Samuel Rutherford on suffering

The book I find most spiritually nourishing after the Bible is Samuel Rutherford’s The Loveliness of Christ, which consists of extracts from his letters.  I keep the copy my parents got me when I graduated from seminary near my computer in my office so that I can glance through it from time to time.  Every time I pick it up it drives me to Christ.  Here are some great quotes about suffering I have been thinking about lately as I’ve been looking over it:

“You will not get to steal quietly to heaven, in Christ’s company, without a conflict and a cross.”

“You must learn to make evils your great good, and to spin out comforts, peace, joy, communion with Christ, out of your troubles, which are Christ’s wooers to speak for you to himself.”

“My Lord Jesus has fully recompensed my sadness with his joys, my losses with his own presence.  I find it a sweet and rich thing to exchange my sorrows with Christ’s joys, my afflictions with that sweet peace I have with himself.”

“I have no quarrels at his cross.  He and his cross are two good guests, and worth the lodging.”

“Christ and his cross together are sweet company, and a blessed couple.  My poison in my palace, my losses are rich losses, my pain easy pain, my heavy days are holy and happy days.  I may tell a new tale of Christ to my friends.”

“I have many a grieved heart daily in my calling.  I would be undone, if I had not access to the King’s chamber of presence, to show him all the business.”

“They are blessed who suffer and sin not, for suffering is the badge that Christ has put upon his followers: take what way we can to heaven, the way is edged up with crosses.”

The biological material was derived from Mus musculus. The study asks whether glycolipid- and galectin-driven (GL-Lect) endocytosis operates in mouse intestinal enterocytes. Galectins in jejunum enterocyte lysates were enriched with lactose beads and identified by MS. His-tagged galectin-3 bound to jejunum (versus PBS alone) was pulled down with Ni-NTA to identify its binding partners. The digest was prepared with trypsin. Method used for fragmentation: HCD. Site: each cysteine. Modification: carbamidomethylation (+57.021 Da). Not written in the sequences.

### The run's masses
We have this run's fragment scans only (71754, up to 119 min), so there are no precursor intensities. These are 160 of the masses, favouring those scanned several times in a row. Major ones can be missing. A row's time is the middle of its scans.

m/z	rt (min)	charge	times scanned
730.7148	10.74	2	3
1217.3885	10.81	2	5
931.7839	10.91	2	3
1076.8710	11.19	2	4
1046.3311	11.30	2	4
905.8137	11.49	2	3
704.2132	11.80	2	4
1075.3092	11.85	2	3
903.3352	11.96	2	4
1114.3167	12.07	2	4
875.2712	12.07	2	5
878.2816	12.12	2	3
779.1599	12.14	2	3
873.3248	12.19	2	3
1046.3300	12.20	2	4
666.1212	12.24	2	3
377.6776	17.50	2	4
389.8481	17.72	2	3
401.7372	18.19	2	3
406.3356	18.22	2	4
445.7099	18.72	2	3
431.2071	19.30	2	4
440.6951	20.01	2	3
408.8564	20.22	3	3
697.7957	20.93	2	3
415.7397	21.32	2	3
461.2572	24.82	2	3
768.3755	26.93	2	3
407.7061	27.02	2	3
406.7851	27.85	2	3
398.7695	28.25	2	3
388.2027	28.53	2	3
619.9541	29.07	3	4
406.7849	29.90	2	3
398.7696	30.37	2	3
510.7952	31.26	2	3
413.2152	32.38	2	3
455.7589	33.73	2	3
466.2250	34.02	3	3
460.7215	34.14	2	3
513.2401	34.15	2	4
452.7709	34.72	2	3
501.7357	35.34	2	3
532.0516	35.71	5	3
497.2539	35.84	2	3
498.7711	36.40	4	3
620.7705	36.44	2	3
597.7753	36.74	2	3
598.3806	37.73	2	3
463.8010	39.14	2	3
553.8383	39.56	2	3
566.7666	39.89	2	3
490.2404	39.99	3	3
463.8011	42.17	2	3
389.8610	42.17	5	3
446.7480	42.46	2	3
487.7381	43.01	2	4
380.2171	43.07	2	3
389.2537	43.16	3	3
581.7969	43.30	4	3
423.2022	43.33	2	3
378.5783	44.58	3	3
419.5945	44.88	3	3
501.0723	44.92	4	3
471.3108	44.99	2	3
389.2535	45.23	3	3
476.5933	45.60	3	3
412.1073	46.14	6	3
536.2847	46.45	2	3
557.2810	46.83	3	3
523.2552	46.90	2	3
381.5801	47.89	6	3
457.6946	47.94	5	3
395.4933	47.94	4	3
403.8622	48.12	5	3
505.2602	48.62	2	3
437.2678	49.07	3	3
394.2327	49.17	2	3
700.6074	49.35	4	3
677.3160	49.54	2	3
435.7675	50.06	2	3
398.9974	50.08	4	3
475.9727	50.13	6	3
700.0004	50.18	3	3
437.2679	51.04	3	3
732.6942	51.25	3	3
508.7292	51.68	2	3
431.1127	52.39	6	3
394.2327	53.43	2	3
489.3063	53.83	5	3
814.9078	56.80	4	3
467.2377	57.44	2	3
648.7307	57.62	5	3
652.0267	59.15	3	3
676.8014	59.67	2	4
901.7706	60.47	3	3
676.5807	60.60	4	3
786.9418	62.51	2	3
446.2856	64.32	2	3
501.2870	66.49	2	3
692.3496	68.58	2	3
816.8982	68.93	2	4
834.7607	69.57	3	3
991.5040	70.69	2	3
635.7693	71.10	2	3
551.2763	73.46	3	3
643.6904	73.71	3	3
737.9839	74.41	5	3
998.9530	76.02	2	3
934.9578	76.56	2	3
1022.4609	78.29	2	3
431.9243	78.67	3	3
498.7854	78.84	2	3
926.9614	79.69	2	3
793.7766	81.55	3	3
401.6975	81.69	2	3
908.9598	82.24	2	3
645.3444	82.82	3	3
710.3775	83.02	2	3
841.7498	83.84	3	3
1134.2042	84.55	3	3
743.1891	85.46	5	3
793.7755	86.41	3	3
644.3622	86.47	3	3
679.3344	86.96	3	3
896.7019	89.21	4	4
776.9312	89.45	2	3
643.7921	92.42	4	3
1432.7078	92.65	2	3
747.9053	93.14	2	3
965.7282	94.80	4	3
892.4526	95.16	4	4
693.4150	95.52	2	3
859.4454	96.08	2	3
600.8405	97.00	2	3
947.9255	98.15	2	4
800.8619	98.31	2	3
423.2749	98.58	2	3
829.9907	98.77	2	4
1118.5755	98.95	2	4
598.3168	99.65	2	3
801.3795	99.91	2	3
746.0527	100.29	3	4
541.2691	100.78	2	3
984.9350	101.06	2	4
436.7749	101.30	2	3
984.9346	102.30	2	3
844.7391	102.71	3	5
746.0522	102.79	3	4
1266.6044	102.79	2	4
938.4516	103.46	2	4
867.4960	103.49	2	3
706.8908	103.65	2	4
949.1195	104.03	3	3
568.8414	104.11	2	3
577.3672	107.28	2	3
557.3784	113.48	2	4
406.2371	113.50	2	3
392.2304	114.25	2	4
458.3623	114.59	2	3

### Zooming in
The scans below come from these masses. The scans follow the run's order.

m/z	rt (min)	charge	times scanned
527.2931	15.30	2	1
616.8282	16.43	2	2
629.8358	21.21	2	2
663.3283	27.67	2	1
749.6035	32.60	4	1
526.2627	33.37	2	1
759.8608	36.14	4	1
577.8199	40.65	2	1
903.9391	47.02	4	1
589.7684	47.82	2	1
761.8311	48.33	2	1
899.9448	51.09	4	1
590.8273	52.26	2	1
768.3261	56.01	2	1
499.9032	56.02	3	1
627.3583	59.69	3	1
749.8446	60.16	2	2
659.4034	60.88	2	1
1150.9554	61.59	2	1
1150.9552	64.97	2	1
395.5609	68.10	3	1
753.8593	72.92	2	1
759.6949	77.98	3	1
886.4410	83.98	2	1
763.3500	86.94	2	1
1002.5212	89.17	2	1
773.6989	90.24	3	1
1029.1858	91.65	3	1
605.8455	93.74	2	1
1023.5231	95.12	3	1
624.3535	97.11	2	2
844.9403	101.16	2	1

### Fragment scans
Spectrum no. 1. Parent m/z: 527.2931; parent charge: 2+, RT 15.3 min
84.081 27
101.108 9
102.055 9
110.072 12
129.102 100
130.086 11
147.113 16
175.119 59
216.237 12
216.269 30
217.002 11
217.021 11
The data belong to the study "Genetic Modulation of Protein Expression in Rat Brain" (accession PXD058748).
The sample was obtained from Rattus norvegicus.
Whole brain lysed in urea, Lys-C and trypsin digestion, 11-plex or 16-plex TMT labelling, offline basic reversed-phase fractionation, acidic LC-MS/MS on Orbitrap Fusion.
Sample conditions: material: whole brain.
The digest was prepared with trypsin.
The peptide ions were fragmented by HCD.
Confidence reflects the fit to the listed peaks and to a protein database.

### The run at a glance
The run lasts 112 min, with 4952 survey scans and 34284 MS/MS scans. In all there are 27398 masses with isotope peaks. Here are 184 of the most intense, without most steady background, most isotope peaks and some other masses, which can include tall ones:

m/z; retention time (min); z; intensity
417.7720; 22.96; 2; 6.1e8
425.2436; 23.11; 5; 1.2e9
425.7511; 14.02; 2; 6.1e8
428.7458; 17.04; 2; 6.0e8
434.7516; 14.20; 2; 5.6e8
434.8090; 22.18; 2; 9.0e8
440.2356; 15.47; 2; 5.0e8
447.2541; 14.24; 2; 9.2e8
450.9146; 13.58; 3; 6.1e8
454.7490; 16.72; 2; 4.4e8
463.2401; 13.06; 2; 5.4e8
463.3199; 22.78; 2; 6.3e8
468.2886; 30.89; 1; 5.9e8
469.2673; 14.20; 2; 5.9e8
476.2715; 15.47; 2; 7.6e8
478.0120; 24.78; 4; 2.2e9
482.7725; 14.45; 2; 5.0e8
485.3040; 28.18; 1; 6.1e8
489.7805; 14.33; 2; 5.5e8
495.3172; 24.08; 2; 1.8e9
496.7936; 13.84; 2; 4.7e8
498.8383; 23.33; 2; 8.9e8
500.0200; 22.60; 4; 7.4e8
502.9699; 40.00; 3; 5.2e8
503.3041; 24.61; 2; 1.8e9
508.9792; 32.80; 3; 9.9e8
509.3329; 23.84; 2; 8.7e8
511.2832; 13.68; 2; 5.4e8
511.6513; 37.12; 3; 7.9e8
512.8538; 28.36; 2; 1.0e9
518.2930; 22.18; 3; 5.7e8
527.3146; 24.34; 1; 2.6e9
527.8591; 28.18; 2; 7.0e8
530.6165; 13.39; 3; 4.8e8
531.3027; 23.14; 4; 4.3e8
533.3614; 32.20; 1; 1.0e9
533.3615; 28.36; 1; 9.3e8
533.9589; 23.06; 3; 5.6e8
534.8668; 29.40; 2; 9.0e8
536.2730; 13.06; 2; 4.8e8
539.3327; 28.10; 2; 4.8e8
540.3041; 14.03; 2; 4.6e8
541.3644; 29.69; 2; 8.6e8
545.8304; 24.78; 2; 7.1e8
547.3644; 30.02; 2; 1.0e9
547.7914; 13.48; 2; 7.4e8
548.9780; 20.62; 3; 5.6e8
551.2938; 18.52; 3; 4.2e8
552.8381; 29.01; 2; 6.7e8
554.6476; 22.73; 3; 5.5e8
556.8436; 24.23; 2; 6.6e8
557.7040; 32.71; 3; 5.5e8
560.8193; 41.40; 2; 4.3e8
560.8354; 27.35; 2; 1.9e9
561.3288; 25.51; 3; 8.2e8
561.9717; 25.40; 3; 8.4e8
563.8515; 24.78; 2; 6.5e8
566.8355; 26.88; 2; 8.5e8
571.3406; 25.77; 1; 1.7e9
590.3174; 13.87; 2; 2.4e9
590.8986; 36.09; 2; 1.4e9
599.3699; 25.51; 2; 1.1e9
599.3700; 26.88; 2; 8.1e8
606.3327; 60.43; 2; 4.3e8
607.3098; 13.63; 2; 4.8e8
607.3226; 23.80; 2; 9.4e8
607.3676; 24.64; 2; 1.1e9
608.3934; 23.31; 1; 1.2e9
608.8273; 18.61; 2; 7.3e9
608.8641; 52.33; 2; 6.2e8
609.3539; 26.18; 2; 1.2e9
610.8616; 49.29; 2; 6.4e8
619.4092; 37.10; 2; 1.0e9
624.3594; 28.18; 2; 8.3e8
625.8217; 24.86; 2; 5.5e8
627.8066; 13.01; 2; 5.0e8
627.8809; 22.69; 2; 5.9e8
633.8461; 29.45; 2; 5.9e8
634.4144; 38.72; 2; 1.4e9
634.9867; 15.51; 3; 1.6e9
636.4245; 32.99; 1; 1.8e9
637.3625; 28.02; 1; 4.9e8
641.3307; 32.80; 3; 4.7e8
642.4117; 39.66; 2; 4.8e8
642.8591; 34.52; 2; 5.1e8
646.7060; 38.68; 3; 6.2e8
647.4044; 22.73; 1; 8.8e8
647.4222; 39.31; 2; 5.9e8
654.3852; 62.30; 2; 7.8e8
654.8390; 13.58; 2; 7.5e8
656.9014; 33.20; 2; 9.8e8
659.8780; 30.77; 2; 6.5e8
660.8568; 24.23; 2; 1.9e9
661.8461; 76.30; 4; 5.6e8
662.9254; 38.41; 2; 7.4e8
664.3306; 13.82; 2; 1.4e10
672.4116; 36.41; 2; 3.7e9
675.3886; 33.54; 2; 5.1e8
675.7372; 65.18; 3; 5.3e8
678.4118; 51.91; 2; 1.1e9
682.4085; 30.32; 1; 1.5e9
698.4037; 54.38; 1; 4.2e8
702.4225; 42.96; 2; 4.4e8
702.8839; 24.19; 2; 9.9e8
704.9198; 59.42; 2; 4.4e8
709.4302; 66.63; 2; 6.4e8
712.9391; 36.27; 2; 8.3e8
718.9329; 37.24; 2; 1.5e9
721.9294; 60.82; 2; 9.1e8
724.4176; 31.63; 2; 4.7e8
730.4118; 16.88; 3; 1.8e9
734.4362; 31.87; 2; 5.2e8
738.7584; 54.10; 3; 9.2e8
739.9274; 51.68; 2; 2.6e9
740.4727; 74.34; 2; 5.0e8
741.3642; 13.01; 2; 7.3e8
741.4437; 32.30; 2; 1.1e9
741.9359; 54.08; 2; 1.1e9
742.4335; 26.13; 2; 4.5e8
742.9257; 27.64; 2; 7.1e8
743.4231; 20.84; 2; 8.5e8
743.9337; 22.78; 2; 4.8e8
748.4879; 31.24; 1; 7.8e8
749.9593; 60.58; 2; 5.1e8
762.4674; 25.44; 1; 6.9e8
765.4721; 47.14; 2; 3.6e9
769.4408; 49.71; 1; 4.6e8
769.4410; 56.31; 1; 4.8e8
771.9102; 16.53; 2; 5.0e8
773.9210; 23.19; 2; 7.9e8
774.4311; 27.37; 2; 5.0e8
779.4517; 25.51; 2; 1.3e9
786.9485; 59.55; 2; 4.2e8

“His cross is the sweet burden that ever I bare: it is such a burden as wings are to a bird, and sails are to a ship, to carry me forward to my harbour.”

My takeaway: a great part of intimacy with Christ is finding Him to be sweet right in the midst of a bitter cross.  Coming to Him during suffering and allowing Him to give us strength, endurance, and even joy, right in the midst of that place.  Jesus does not get the praise He deserves when we only worship Him out of abundance and ease.  He is glorified and seen for His true worth when we find Him enough for us in our lowest moment – enough to forgive our deepest sin, enough to heal our deepest shame, enough to give us contentedness and strength and joy in our deepest struggle.

What if we really believed that the deeper the suffering, the more real and gracious we will find Christ to be in the midst of it?  What if we so loved and valued Christ that suffering in His service was an honor greater than any earthly praise, and therefore a joy greater than any earthly comfort?  We would be able to face suffering without fear, and with true joy.  Jesus, give me a heart that loves you so much that it yearns with blazing longing to be spent, and to suffer, for you.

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